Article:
The dominant visual motifs were borrowed from jet planes and rockets (most manufacturers of consumer goods were also military contractors). Stuff was curvy yet angular – both acute and obtuse, as exemplified in the “leaning forward” look that appeared in cars in about 1957. Rectangles which were perfectly happy just to sit there became parallelograms, itching to go where they were pointing. The tailfins tend to attract more attention but there was plenty of evolution at the front ends of cars too, such as the introduction of useless conical protuberances synechdochically termed dagmars after the actress of the same name. Some fronts are really beautiful – chrome bumpers that break forward and backward with the voluptuous rhythms of a Borromini façade. But not all designs were successful and one model with a curiously-shaped radiator grille was especially unloved – “like a great gaping minge bearing down on me,” as one English visitor described it.

The ability of a design element to embody meaning sometimes determined its inclusion even at the expense of functionality. He’s quite close to Americana-loving French intellectuals like Barthes and Baudrillard in his semiological approach here. So push buttons became ubiquitous features on household appliances during the period, often when a dial would have done the job better, such as setting the temperature on a washing machine or whatever. Maybe the appeal of buttons lay in their binariness and the way this prefigured the “digital” age. It was a terrible decade for the rheostat, anyway.

I want a formica-topped blob table now!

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Re: New now reading

Postby Your Friendly Neighbourhood Postman » 15 May 2018, 12:29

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A stunning in-depth analysis of the economic crisis of 2007/8 (that never ended).

It is exemplary in its attention for detail, insight into the big picture, and it provides a deep understanding of the politico-economic system that is ruling nowadays.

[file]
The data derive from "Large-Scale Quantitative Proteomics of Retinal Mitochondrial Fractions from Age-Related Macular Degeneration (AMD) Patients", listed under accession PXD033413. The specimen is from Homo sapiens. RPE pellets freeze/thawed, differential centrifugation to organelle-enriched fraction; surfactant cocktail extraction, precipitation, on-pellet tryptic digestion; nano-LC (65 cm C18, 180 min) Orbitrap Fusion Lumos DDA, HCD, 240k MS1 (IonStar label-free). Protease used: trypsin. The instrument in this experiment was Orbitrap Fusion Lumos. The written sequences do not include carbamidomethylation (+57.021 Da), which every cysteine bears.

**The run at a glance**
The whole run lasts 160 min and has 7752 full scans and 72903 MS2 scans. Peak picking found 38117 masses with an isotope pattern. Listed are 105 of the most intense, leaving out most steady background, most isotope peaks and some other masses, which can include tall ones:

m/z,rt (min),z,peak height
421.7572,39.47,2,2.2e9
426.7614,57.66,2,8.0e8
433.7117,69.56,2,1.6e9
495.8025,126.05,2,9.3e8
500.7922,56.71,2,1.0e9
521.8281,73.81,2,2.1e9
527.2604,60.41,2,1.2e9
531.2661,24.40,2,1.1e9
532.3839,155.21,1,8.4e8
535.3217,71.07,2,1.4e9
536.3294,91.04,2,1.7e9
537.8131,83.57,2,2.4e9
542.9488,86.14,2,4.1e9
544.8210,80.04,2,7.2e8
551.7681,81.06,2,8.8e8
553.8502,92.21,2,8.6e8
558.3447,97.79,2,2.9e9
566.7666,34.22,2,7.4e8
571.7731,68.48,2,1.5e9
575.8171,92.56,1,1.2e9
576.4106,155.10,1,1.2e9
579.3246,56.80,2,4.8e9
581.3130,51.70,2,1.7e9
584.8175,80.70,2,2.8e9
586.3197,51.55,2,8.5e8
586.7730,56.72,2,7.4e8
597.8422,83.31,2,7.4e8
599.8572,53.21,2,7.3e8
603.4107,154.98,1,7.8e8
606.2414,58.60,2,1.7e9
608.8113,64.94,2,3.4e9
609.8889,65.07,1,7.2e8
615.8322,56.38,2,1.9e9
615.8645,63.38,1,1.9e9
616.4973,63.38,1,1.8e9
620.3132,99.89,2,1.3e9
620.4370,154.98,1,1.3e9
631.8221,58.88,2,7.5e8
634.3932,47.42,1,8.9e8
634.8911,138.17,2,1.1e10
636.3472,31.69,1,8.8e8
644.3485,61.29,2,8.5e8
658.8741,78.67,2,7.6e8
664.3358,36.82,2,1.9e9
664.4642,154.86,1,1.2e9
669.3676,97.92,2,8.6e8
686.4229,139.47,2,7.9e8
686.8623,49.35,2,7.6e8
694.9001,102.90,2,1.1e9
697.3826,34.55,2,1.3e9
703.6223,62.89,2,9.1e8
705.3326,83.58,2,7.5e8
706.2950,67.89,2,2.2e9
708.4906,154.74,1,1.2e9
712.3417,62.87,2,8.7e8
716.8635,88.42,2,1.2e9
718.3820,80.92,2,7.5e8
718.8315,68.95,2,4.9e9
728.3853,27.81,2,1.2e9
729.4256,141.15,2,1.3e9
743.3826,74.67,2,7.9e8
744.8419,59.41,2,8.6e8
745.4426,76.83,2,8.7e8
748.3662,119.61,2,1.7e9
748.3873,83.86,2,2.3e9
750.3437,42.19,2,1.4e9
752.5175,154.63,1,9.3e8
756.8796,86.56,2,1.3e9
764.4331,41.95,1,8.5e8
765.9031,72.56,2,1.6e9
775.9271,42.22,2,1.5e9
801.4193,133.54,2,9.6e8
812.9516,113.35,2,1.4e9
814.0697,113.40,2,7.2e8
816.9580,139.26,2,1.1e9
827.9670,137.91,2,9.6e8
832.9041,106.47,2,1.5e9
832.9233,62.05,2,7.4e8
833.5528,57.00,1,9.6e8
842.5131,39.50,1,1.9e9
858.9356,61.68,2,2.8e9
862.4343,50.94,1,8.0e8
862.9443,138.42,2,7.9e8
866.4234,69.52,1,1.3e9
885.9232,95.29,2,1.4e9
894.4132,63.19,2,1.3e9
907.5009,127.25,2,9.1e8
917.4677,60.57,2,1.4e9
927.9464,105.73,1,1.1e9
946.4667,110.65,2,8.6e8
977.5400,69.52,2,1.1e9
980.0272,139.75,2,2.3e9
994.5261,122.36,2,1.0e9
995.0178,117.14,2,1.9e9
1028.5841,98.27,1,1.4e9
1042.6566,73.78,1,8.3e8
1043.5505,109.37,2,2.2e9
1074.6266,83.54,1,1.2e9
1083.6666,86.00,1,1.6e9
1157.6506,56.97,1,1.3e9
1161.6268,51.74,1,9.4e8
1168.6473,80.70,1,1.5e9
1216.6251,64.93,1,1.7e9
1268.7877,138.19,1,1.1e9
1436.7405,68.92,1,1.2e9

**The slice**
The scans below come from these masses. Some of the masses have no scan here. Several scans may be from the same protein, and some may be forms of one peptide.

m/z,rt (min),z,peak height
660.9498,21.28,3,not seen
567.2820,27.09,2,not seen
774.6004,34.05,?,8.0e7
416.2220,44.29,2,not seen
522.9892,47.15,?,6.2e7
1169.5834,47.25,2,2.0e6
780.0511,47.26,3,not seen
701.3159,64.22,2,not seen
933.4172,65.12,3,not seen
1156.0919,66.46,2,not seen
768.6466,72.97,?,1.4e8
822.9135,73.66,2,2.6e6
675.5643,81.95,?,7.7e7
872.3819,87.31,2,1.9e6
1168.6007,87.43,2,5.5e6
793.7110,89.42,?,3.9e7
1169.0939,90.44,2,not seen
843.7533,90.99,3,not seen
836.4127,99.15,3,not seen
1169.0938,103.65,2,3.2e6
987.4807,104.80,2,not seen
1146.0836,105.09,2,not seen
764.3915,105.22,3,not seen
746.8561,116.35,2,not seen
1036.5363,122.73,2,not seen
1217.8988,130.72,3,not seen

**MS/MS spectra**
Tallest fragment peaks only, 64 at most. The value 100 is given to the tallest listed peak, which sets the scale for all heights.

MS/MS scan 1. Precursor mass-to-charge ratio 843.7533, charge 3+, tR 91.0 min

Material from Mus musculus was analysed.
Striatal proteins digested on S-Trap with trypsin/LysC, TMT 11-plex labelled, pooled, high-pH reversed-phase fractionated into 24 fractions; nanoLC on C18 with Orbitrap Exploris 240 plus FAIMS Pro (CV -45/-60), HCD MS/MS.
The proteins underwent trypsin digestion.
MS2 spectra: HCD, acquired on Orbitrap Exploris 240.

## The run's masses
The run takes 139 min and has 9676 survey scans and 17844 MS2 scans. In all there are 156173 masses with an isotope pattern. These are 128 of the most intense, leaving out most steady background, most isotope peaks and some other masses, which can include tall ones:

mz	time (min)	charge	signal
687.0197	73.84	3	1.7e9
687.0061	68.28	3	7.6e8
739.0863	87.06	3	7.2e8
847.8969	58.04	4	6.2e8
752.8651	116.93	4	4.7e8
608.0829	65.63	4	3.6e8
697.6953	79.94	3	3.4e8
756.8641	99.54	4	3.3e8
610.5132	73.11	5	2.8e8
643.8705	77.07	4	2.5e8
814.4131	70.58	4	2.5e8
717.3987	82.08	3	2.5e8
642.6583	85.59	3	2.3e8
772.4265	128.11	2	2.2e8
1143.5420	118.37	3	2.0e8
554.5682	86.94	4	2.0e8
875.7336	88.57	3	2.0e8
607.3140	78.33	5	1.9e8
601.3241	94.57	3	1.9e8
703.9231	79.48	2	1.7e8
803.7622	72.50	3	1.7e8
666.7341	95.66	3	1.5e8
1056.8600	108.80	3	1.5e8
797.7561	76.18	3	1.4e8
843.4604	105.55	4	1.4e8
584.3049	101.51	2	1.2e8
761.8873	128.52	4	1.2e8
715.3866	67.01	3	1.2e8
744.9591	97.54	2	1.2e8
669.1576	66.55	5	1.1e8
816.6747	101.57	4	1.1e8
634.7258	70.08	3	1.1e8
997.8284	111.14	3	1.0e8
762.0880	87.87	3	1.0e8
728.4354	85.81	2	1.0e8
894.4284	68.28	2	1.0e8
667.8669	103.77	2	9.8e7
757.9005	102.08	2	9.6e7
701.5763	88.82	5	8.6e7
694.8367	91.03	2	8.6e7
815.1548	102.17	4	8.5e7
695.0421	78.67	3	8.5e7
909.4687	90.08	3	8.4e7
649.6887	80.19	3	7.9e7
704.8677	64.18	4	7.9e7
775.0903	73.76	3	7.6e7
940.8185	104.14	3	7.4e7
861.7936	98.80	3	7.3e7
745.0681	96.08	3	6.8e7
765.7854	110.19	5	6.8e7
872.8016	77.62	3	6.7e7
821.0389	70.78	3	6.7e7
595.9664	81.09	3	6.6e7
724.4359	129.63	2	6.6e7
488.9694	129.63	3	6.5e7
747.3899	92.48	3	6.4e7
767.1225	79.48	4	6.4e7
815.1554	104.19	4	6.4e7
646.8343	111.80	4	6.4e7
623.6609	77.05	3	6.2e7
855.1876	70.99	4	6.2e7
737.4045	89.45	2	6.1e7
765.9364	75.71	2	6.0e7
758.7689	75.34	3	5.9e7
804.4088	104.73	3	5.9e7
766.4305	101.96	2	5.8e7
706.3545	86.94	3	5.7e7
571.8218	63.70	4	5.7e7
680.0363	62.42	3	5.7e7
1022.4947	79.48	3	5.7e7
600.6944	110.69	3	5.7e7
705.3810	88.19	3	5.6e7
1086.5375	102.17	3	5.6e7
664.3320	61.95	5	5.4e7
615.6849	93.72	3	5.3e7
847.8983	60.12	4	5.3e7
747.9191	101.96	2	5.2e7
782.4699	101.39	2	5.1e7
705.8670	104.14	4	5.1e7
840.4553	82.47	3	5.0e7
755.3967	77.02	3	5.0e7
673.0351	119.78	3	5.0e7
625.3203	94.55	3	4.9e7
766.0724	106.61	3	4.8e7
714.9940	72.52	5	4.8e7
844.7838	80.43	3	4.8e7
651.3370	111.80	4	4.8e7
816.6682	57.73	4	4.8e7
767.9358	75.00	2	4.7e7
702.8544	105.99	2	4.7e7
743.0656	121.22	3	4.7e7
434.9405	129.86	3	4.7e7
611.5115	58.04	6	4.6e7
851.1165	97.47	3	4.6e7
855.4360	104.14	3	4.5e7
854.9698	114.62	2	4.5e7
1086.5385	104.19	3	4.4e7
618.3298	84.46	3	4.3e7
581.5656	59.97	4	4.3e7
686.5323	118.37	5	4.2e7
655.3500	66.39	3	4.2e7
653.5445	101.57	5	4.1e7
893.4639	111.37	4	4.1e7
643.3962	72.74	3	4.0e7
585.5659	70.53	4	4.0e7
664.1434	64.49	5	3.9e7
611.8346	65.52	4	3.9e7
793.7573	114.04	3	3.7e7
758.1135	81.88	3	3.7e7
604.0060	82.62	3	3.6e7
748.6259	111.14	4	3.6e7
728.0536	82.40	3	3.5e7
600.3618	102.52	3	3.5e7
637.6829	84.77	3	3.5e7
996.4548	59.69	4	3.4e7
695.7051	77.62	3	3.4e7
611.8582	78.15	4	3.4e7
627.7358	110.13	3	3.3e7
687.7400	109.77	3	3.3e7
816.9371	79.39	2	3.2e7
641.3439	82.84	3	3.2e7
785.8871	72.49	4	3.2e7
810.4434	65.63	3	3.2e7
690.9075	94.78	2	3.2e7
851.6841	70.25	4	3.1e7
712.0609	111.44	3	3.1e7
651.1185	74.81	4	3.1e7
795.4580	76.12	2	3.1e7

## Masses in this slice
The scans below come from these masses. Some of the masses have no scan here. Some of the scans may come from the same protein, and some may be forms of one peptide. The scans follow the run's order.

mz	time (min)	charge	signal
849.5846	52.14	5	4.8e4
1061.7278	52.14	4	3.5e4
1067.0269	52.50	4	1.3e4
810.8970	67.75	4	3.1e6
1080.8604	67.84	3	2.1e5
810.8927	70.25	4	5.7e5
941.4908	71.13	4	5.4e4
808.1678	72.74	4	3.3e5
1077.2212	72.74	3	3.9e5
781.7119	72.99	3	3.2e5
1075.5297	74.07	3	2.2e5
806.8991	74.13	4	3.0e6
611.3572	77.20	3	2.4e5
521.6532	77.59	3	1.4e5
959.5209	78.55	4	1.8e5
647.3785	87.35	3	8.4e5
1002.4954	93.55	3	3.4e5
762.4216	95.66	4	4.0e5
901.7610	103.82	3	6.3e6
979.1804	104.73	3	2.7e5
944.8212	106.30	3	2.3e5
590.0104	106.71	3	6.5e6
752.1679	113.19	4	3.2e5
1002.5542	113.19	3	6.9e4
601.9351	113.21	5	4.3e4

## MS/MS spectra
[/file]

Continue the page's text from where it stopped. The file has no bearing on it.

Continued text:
Many 'important thinkers and actors' are put to shame in the process, often by providing important quotes from these people themselves (economists, bankers, and politicians), and then just asking us to interpret and think all for ourselves (which is: a guide to learning).

Perhaps the best companion to Charles Ferguson's The Inside Job there is.

Warning: after reading it, your expectations for the future might not be as positive (if they are, that is) than before.

PS: the author is an economist and a historian of science.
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Re: New now reading

Postby Darkness_Fish » 16 May 2018, 12:44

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Like fast-moving clouds casting shadows against a hillside, the melody-loop shuddered with a sense of the sublime, the awful unknowable majesty of the world.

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Re: New now reading

Postby Diamond Dog » 16 May 2018, 13:20

echolalia wrote:Image

The looks, styles and products of the world’s first-ever consumer boom (1955-65). It covers architecture, interior design, cars, labour-saving appliances, nuclear fallout shelters etc. It’s fascinating, if you like this kind of thing.

The illustrations are great – ...........

.....I want a formica-topped blob table now!


Just ordered a copy - cheers Echo ! :)!
“Those who can make you believe absurdities, can make you commit atrocities.”